Back to her. Her husband returned. He was very ill and an alcoholic. There was violence involved. He died soon after. It is now more than 40 years since his death. Her second child, at the age of 52 died from lung cancer. She buried her own daughter. It broke her. I could go on and list you all the difficulties she’s experienced. But let me tell you what’s so special about her.

She survived. All that and more. And yet, today, as she’s nearly 90, she has no regrets. She still keeps her own garden and breeds some animals. She gets up at 5am. No exceptions. Every day. She exercises regularly. Eats only what she grows. Eats little. She learns new things, with passion. She reads everything. From horoscope to the greenhouse effect. When we were implementing Bologna system to our higher education, she knew more about it than I did, and I was in the preparation group at my faculty.

She needs very little. Until recently, she had no trash can, because she didn’t produce any rubbish. Her pension is less than 400€ and yet she manages to give each of us 50€ for our birthdays. She keeps calendar of our birthdays and calls us regularly. She was the one who was most proud when I graduated and I gave her a copy of my thesis. The only original copy I had. She is pure giving. Owns almost nothing and yet, so she says, she is the richest person on Earth. Because she is content with what life had brought her. She desires nothing. Doesn’t complain. Doesn’t accuse, or preach, or command. But she does care. I’m so proud to be her granddaughter. Hopefully I’ve inherited at least some of these brave, modest and powerful genes.

So dear reader, there is always someone, who cares about you. There really is. There is always someone you care about. What difference would it make to tell them that? Or somehow show them? What difference would it make for you, telling or showing them you care? Life is so short. You may feel sorry. Not for what you did, but for what you didn’t do.


Our potato. My grandmother gave the seeds.

Crazy people go into therapy. Even more crazy people offer it.

Dear reader

Rumour has it people, interested in psychotherapy, psychology, etc. have big issues themselves and apply to study these sciences in order to resolve their own personal problems. Don’t know whether this is universal stereotype, it certainly is a common one in my country. I’ve also been labelled as »she’s into therapy because she needs one« from people who are jealous or have their own issues and feel threatened by my success. Not being bothered by these, I just sit back and let the karma do its thing.

However, digging a bit deeper, there is something in there. Many (or even most?) profound therapists and psychotherapists have gone through all sorts of personal tragedies themselves. Like for example Milton H. Erickson and Virginia Satir, who’ve been great inspiration for solution focused pioneers back in 1970’s and 1980’s. You might say that they developed their therapy approaches because they wanted to help themselves. But you know what? They were brave, very brave. They learned from their circumstances and more, they used it as a means to find a tool that would be accessible to others as well. They made a step forward, from their lowest point to a selfless sharing. Maybe that’s even why they became so influential and famous – because they spoke from experience. Their »I know what it’s like« actually meant they really knew. Who could better understand your situation than the one who’s experienced it him/herself, or at least was in a similar one at one point of his/her life? Also seeking help when needed is an act about great courage. People who don’t have the courage, make remarks. People who do, take actions.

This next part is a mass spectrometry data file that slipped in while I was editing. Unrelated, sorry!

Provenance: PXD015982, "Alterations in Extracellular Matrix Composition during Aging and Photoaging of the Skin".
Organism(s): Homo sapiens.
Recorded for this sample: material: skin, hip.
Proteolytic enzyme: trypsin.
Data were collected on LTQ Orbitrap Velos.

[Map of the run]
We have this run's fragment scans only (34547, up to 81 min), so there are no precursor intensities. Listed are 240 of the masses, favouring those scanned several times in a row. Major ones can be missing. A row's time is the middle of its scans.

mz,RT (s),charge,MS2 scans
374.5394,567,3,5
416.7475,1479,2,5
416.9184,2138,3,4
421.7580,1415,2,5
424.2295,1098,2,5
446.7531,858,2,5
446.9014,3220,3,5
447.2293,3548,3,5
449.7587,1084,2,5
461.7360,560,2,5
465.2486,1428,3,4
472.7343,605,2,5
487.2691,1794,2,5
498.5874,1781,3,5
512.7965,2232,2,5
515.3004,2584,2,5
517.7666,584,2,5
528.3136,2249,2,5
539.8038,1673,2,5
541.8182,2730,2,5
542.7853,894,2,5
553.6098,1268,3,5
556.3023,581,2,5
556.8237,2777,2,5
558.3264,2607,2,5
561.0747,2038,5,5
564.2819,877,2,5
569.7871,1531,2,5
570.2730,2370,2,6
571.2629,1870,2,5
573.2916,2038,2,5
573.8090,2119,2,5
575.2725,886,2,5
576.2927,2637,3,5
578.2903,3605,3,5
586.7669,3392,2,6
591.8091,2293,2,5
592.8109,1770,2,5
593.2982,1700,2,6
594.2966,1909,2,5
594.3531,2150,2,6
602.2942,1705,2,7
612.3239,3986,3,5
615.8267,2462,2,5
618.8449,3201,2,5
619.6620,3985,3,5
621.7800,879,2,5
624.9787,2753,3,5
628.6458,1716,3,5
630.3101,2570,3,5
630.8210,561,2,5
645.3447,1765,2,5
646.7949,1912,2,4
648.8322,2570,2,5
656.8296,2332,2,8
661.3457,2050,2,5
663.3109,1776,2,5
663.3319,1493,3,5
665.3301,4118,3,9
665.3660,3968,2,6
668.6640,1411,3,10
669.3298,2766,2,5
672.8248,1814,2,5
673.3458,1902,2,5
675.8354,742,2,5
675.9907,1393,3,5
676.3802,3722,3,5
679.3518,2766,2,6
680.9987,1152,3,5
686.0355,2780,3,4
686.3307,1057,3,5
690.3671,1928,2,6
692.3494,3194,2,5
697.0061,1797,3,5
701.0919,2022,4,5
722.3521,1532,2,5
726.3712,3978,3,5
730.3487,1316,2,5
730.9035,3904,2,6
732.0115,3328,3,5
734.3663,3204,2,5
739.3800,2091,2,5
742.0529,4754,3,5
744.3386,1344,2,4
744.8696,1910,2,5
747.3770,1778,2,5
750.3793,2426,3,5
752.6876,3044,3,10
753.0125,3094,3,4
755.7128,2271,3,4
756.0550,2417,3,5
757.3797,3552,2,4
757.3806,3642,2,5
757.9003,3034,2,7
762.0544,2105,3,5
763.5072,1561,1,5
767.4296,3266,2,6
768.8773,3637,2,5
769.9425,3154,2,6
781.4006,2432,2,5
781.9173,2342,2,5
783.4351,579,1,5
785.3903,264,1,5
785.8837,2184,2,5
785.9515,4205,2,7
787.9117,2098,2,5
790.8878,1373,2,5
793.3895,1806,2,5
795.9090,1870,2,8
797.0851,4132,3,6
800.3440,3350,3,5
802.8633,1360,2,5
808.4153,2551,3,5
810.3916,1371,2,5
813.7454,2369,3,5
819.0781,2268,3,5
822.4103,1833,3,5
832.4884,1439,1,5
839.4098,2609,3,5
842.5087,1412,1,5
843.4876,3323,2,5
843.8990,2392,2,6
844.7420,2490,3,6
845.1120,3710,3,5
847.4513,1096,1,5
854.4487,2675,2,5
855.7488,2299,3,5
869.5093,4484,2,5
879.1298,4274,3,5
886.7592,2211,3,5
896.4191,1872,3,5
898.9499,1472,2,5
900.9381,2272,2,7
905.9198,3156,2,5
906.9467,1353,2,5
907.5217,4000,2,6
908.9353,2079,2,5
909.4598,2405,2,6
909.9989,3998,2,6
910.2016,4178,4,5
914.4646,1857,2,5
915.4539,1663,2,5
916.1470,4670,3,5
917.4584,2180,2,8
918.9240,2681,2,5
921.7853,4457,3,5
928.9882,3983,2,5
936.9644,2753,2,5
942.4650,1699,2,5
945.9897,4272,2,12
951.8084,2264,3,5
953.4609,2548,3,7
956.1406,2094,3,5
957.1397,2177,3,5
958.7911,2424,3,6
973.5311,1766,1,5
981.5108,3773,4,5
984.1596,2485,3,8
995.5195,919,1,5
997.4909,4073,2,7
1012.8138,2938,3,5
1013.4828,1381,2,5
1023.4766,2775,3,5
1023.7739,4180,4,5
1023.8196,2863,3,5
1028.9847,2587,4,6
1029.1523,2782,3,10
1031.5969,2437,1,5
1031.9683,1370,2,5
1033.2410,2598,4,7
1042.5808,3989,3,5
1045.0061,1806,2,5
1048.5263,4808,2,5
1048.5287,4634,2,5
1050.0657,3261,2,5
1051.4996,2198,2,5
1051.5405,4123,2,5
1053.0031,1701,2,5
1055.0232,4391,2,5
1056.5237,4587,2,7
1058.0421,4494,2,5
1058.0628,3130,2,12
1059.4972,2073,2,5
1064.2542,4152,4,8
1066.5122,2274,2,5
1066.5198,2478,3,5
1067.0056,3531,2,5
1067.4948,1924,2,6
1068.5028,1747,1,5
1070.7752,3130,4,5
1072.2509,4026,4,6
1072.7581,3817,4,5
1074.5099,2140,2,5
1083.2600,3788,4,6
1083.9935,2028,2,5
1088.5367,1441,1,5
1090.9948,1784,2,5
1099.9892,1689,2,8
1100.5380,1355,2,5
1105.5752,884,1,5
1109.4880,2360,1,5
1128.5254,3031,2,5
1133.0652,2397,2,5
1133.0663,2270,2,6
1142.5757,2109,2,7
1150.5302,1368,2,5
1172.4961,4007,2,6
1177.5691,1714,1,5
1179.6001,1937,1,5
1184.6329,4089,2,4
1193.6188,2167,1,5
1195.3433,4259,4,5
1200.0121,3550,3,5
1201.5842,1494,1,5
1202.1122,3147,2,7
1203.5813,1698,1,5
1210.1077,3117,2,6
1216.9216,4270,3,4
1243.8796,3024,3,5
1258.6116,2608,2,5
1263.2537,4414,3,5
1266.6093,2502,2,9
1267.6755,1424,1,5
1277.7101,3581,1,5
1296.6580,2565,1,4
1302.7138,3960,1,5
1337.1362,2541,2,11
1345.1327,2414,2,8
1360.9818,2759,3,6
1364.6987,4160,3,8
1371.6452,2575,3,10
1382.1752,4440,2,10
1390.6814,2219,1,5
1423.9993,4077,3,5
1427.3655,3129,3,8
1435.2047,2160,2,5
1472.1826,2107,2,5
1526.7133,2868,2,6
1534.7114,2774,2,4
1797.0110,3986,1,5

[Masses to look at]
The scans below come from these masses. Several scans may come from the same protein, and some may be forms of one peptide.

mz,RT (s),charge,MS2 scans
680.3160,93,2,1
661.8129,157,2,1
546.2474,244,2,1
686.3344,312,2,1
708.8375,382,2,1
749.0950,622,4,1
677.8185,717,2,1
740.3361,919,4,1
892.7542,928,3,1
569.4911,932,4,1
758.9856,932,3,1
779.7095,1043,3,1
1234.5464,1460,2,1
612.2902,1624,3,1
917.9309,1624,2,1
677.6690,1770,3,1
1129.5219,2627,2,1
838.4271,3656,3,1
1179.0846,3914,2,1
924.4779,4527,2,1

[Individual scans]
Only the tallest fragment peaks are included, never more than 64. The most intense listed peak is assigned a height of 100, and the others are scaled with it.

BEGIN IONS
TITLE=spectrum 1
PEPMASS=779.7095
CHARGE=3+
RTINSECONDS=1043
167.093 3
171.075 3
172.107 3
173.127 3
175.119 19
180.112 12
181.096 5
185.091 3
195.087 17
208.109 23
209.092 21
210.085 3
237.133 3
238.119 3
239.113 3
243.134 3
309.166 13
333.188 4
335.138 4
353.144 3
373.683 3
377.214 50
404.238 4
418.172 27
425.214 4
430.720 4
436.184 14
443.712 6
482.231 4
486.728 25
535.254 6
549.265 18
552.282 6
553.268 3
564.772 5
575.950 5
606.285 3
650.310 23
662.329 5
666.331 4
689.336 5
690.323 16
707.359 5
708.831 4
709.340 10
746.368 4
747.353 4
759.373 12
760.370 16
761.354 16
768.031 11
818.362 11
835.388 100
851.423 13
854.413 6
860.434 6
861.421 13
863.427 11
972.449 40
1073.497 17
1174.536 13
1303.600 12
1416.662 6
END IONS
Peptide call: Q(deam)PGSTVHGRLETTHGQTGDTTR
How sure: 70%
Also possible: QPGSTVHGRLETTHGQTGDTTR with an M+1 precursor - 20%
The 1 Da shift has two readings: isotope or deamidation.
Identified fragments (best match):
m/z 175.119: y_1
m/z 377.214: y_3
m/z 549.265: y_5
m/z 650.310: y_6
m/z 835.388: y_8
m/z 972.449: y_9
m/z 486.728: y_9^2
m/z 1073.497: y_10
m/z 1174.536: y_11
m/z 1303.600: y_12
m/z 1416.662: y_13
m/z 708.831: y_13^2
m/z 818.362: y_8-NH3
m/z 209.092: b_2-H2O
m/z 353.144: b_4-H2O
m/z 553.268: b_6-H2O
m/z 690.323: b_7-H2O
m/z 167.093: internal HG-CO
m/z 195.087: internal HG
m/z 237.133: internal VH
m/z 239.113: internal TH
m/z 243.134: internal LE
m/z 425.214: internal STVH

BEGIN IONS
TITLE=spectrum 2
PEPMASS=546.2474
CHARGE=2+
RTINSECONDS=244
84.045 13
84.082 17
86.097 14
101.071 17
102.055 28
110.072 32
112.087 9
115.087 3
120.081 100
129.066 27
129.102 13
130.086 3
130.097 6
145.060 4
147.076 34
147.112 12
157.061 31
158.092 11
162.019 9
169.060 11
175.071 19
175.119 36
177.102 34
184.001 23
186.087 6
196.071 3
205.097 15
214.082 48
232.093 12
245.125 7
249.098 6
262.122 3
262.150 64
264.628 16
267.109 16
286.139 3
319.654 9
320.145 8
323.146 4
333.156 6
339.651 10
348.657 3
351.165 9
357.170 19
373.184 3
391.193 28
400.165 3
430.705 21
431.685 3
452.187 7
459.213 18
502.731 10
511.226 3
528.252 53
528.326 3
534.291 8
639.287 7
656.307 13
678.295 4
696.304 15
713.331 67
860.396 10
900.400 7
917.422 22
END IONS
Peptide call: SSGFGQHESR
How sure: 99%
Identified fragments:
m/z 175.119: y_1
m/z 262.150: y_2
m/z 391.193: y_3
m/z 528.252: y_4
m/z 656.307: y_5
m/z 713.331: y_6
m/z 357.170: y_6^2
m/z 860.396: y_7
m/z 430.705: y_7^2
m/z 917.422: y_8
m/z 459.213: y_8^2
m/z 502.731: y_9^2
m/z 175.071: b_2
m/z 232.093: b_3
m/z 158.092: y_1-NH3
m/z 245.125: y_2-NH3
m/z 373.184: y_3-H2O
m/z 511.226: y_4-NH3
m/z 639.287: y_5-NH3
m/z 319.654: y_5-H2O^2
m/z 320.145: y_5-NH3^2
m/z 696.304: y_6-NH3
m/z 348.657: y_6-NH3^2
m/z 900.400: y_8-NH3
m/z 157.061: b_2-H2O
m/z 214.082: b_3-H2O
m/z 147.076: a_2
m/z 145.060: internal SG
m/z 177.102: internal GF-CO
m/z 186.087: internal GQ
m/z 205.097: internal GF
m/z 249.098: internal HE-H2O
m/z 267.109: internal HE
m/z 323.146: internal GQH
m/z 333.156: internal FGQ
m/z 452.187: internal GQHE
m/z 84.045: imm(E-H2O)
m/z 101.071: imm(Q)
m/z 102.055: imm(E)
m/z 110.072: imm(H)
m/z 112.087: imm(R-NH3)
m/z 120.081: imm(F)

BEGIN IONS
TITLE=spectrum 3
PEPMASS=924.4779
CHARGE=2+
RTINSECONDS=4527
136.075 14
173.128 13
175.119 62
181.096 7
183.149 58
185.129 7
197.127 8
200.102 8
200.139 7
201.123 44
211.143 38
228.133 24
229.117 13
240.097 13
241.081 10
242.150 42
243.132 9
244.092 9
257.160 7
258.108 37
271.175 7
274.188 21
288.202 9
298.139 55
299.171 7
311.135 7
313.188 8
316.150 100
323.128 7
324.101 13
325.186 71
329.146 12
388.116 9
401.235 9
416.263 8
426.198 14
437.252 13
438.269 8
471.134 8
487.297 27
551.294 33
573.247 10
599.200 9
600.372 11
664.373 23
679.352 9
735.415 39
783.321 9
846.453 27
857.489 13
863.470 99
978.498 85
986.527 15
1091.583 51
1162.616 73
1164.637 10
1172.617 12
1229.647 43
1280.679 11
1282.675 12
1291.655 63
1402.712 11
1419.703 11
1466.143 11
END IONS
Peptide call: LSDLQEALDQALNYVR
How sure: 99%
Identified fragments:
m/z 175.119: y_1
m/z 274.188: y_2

As you probably know the proverb that goes something like “is not so much about who never fails, but it’s more about how many times they managed to get up”. Well that’s exactly that. I know I would only trust a person who speaks what he/she’s actually experienced and/or about what he/she truly understands. Would not add any value and validity, if his/her example was different than words. Or if it was just “a nice thing to say” or tons of beautiful speaches and advice I didn’t ask for. Maybe that’s a bit difficult to relate to, but I’m sure you have experienced a moment that you felt bonded to someone, simply because of her/his charisma, energy, warmth, that something about that person and you felt this person has something for you to take, and you have something you want to give back. Or pass it on. You felt comfortable together and even though you might not remember what the other did or said, you would evaluate your time spent together useful and pleasant. I dare to say that most of my clients come to me (or keep coming) because they feel related to me. To my basic being, not my qualification, not my education, expertise, whatever. We bond and that’s the first basic ground that predicts good work we could do together.

So maybe partly, the stereotype is true. As it is with most prejudice – they often contain at least some seed of the truth. But even though it may be true, the evil tongues fail to acknowledge that most great therapists, psychotherapists, psychologists, even coaches and trainers were those who had HAD personal experience of a very difficult situation AND were brave, modest, selfless enough to be able to share their experience and their learning from it with others in order to make it less difficult for some. At least that’s what they are hoping for. I know that’s what I’m hoping for.


A nightsky on my journey back home from American training and conference. See “a fierce journey” article for what the overall travel looked like.